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Showtime Is About to Hit Streets of Montreal

February 16, 1992|By JUDITH MORGAN

It was raining steadily when my train pulled into Montreal. Gray clouds pressed down on evergreen forests and flattened the hills, including the noble rise that gives the city its name: Mont Royal, the Royal Mountain.

A porter carried my suitcase through the teeming station to an elevator marked "Hotel." In seconds I stepped out into the vast, elegant lobby of the Queen Elizabeth Hotel, which towers above the tracks. To some it is known as Le Reine Elizabeth, since 65% of Montreal's citizens speak French.

In fact, Montreal claims to be the North American outpost of joie de vivre , a place where Gallic pride and charm run deep, the largest French-speaking city in the world after Paris. Its accent, cuisine, style, plentiful bistros and Roman Catholic churches all reflect that Old World heritage. The separatist movement that racks Quebec and the nation does not seem to touch the tourist.

Montreal--the heartbeat of Quebec--offers a close-to-home European experience, one that is accessible from the United States by car or train, as well as by airplanes and cruise ships up the St. Lawrence River. Bilingual signs, menus and populace make the city ripe for travelers who want to practice French.

In 1535, the explorer Jacques Cartier ventured up the St. Lawrence to visit an Iroquois village on the island that became Montreal. But the settlement did not take hold until 1642 when French religious leaders established a mission and hospital.

This May will mark the 350th anniversary of the city's founding. Party plans are proceeding with the same high-powered zest that Montreal turned on for the Olympics and the Expo '67 world's fair.

A waiter at the venerable Beaver Club (a group founded by fur traders in 1785) told me that a re-enactment of the French landing will kick off five months of festivities. A hotel bellman said he thought it would be a good time for the Montreal Expos to have a winning baseball season.

The 1992 calendar will be heaped with jazz concerts, classical music, comedy shows and the opening of a Museum of Comedy, film festivals, fireworks and a world cycling extravaganza called Le Tour de l'Ile, expected to draw 45,000 participants.

My brief visit last May was like a backstage tour of a production in progress.

In the center of Montreal there is no need to get wet or cold on inclement days. More than 18 miles of handsome, airy underground malls link the railroad station, hotels, hundreds of fashionable shops, banks, cinemas and sidewalk cafes. These spacious, air-conditioned passageways are equally popular in summer.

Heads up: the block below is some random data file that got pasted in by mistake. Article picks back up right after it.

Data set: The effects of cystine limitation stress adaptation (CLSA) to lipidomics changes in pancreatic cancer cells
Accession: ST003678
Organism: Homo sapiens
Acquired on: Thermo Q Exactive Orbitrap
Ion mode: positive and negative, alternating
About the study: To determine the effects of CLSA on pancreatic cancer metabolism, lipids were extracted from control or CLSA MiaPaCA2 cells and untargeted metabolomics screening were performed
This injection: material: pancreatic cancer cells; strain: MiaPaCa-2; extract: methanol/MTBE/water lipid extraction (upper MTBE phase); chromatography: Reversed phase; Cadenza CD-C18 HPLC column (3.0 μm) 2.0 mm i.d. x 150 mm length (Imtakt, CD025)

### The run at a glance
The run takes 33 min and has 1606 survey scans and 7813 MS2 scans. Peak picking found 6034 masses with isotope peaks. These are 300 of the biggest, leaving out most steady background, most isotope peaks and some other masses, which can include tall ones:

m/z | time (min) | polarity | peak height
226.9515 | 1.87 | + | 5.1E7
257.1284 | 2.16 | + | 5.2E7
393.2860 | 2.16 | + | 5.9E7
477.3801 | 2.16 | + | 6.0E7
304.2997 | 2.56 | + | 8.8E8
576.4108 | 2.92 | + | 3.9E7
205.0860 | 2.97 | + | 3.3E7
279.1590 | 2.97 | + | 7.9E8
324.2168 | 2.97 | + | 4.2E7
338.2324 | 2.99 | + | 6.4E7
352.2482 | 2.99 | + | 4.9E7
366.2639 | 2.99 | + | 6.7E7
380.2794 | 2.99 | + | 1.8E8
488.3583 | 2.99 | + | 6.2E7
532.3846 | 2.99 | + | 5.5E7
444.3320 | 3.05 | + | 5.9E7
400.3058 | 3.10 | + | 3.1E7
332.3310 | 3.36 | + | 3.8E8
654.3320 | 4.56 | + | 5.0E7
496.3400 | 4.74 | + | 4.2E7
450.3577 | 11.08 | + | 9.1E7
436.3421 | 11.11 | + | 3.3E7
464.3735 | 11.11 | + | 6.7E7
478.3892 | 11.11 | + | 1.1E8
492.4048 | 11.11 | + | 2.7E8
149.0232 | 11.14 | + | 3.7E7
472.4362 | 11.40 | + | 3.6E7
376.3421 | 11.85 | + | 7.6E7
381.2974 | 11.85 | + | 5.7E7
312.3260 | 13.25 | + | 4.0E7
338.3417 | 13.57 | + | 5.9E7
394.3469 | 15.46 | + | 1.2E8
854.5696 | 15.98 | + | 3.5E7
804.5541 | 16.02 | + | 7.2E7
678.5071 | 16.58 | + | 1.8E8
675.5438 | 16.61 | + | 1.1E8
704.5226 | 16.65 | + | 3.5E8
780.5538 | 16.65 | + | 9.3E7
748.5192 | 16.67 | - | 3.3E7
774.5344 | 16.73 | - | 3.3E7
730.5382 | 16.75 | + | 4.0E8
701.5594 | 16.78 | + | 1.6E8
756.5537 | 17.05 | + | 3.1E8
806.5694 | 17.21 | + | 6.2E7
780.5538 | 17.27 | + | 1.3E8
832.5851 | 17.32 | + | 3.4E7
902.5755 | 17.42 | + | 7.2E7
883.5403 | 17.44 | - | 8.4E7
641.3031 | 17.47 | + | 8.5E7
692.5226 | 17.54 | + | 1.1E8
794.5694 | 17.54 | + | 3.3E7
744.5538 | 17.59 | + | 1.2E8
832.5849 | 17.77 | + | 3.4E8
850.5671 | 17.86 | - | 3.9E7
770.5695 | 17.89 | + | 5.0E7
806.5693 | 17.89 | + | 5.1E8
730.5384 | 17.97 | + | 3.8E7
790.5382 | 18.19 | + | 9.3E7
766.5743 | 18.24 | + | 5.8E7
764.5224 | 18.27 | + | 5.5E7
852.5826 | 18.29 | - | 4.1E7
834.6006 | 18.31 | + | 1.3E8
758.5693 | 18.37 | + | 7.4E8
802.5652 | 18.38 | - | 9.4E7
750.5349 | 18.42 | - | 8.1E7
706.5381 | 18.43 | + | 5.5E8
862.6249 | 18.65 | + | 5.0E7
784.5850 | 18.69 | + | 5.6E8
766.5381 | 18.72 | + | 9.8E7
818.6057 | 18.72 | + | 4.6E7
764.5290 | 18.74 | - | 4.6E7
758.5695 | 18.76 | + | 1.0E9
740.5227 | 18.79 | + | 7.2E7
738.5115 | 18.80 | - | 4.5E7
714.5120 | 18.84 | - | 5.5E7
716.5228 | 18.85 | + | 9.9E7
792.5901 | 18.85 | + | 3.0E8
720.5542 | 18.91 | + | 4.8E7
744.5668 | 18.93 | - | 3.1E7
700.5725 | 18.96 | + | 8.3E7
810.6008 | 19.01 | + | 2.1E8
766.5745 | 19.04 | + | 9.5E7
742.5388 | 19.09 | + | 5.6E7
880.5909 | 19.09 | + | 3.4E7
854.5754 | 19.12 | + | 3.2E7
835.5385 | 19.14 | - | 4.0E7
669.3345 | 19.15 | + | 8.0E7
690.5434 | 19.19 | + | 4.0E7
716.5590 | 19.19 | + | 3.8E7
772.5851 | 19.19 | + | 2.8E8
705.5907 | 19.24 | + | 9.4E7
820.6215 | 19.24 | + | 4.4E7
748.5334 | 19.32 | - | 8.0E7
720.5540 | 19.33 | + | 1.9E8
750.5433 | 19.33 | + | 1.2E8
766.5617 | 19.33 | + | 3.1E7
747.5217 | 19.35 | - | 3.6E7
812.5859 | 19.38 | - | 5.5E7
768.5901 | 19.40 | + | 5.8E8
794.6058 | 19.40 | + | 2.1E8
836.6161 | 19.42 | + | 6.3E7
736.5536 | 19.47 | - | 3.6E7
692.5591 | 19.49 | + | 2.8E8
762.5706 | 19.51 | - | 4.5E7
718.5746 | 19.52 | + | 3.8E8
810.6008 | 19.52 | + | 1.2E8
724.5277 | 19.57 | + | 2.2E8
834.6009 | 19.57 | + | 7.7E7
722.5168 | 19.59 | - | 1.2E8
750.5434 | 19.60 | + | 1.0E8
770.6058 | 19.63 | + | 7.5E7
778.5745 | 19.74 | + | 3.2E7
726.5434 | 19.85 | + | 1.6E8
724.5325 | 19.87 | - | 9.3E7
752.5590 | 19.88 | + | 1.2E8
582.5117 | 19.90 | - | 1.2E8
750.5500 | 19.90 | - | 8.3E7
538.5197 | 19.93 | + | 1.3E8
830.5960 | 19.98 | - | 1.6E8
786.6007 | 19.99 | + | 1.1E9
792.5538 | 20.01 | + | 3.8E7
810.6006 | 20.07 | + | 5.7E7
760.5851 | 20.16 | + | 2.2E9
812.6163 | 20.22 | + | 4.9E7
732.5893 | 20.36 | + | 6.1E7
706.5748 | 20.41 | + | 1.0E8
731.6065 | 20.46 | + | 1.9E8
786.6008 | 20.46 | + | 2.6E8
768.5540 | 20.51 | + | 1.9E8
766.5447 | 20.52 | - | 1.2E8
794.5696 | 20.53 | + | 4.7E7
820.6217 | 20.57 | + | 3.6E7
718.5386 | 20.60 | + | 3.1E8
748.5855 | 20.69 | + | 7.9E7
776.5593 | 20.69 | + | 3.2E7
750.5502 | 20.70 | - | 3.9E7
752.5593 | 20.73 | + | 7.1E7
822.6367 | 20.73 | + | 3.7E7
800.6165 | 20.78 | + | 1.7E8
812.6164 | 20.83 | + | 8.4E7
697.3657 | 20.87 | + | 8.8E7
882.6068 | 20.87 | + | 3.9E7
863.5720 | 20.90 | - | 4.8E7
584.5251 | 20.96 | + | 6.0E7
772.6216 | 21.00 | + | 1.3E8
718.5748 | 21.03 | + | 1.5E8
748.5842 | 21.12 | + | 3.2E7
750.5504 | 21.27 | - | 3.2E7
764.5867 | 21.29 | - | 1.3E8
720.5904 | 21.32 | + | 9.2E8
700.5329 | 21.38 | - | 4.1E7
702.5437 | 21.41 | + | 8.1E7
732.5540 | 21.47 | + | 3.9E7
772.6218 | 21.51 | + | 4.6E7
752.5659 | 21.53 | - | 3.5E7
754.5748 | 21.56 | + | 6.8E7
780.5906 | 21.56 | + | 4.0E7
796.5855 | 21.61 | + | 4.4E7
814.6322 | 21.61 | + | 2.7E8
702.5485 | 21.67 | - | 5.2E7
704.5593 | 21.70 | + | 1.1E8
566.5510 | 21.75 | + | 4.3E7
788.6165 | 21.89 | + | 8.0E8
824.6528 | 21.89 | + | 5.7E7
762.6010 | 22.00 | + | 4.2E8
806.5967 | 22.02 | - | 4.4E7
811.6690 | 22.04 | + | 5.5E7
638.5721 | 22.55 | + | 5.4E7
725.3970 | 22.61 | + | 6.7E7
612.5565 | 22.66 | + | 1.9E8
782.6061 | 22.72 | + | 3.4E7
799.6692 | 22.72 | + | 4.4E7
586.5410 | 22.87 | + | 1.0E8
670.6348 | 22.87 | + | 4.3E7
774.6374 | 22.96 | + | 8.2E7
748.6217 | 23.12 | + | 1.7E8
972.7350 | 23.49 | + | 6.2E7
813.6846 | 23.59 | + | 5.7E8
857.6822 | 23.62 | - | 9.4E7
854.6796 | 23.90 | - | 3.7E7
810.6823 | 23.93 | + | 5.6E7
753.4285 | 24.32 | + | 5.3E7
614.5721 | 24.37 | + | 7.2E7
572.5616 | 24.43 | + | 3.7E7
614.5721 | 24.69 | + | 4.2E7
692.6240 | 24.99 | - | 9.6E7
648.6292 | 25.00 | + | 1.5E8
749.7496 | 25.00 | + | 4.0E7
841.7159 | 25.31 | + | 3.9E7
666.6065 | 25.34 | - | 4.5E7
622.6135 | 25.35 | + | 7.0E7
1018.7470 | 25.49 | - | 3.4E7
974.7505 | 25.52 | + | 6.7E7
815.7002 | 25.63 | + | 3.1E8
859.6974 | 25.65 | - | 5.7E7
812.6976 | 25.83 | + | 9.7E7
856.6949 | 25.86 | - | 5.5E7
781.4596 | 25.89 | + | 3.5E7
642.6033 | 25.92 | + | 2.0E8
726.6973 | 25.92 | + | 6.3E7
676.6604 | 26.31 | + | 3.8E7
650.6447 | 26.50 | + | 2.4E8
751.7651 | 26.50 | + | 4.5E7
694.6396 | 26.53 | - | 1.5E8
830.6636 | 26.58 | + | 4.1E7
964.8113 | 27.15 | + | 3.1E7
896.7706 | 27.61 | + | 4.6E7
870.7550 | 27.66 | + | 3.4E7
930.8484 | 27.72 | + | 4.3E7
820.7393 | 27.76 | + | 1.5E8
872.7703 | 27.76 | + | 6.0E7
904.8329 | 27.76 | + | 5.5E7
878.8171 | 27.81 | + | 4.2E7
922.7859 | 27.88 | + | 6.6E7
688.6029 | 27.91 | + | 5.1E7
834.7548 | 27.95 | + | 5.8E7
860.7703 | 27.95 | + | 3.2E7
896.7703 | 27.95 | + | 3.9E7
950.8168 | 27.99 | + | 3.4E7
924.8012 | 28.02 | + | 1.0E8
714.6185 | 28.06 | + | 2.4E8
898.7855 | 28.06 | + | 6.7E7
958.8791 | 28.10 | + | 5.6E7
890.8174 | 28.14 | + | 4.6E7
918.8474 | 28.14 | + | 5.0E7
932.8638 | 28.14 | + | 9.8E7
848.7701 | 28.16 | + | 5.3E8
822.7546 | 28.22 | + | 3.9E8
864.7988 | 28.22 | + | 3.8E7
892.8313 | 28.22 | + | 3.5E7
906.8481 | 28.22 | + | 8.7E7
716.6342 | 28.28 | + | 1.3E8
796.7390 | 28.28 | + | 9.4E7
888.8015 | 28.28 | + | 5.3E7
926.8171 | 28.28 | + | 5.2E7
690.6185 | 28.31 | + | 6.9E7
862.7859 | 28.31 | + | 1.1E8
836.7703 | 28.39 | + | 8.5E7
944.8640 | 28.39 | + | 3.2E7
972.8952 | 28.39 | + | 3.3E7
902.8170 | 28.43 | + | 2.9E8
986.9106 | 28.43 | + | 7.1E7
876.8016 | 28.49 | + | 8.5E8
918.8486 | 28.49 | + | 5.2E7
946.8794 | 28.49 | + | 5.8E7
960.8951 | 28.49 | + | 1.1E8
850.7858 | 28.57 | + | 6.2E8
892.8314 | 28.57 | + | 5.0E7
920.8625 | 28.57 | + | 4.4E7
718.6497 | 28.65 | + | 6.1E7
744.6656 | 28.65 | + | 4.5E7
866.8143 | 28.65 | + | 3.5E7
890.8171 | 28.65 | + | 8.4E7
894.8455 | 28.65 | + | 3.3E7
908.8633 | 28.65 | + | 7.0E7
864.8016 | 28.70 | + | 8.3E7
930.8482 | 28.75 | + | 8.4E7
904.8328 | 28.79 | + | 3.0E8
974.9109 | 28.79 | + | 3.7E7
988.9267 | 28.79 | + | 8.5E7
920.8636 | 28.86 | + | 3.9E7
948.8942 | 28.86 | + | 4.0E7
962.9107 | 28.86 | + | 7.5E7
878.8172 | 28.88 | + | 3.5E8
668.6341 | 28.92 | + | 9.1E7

I probed beyond their limits, however, venturing into the drizzle of Sherbrooke Street to visit the famed McCord Museum of Canadian History near McGill University. The museum was not where it was marked on my map. I began asking students for information. "It used to be here," said one, in puzzlement. "Where could it have gone?"

Not far, I insisted. Not with that immense collection of costumes, paintings and archives of Quebec life.

Later I learned from a city tourism official that the McCord had been closed for major expansion to mark the 350th anniversary. It will reopen with flair in May.

I boarded one of the Metro's silent blue trains (they run on rubber wheels) to visit the Montreal Botanical Garden, which has passed Berlin's to rank as second in size of collection to London's Kew Gardens. The rain was whipping under my umbrella by the time I slogged through the gates.

A man appeared out of the gloom, an apparition in a flap-eared cap, knee-high rubber boots and a mackintosh. Binoculars were slung around his neck. He held a soggy clipboard.

"It is too early," he said in a Scottish accent. "You must come back another day. No one is here."

And with reason. In early May, the rose gardens held only canes; the largest Chinese garden outside Asia was still being formed and planted. (It opened a month later.)

A light glowed in a distant building, so I lowered my head and pushed on. Suddenly I was warm, dry and a convert to the study of bugs. My haven in the storm turned out to be Montreal's Insectarium, which opened two years ago.

Schoolchildren, their red boots dripping on concrete floors, were lined up to play video games such as "Invent an Insect." Players choose various heads, wings, body shapes and legs to build a better bug. My turn finally came.

Downstairs were cases of spiders and dragonflies and butterflies--some alive, some mounted. Faure's mighty "Requiem" filled the air.

Across the street at Olympic Park, site of the 1976 Summer Games, I rode the steep funicular to a lookout tower by the Olympic Stadium with its concrete ribs and retractable roof. From the top--at 556 feet--I could not see the downtown skyline, nor the St. Lawrence River, nor the mountains.

"On a clear day, you can see 50 miles," a guide insisted.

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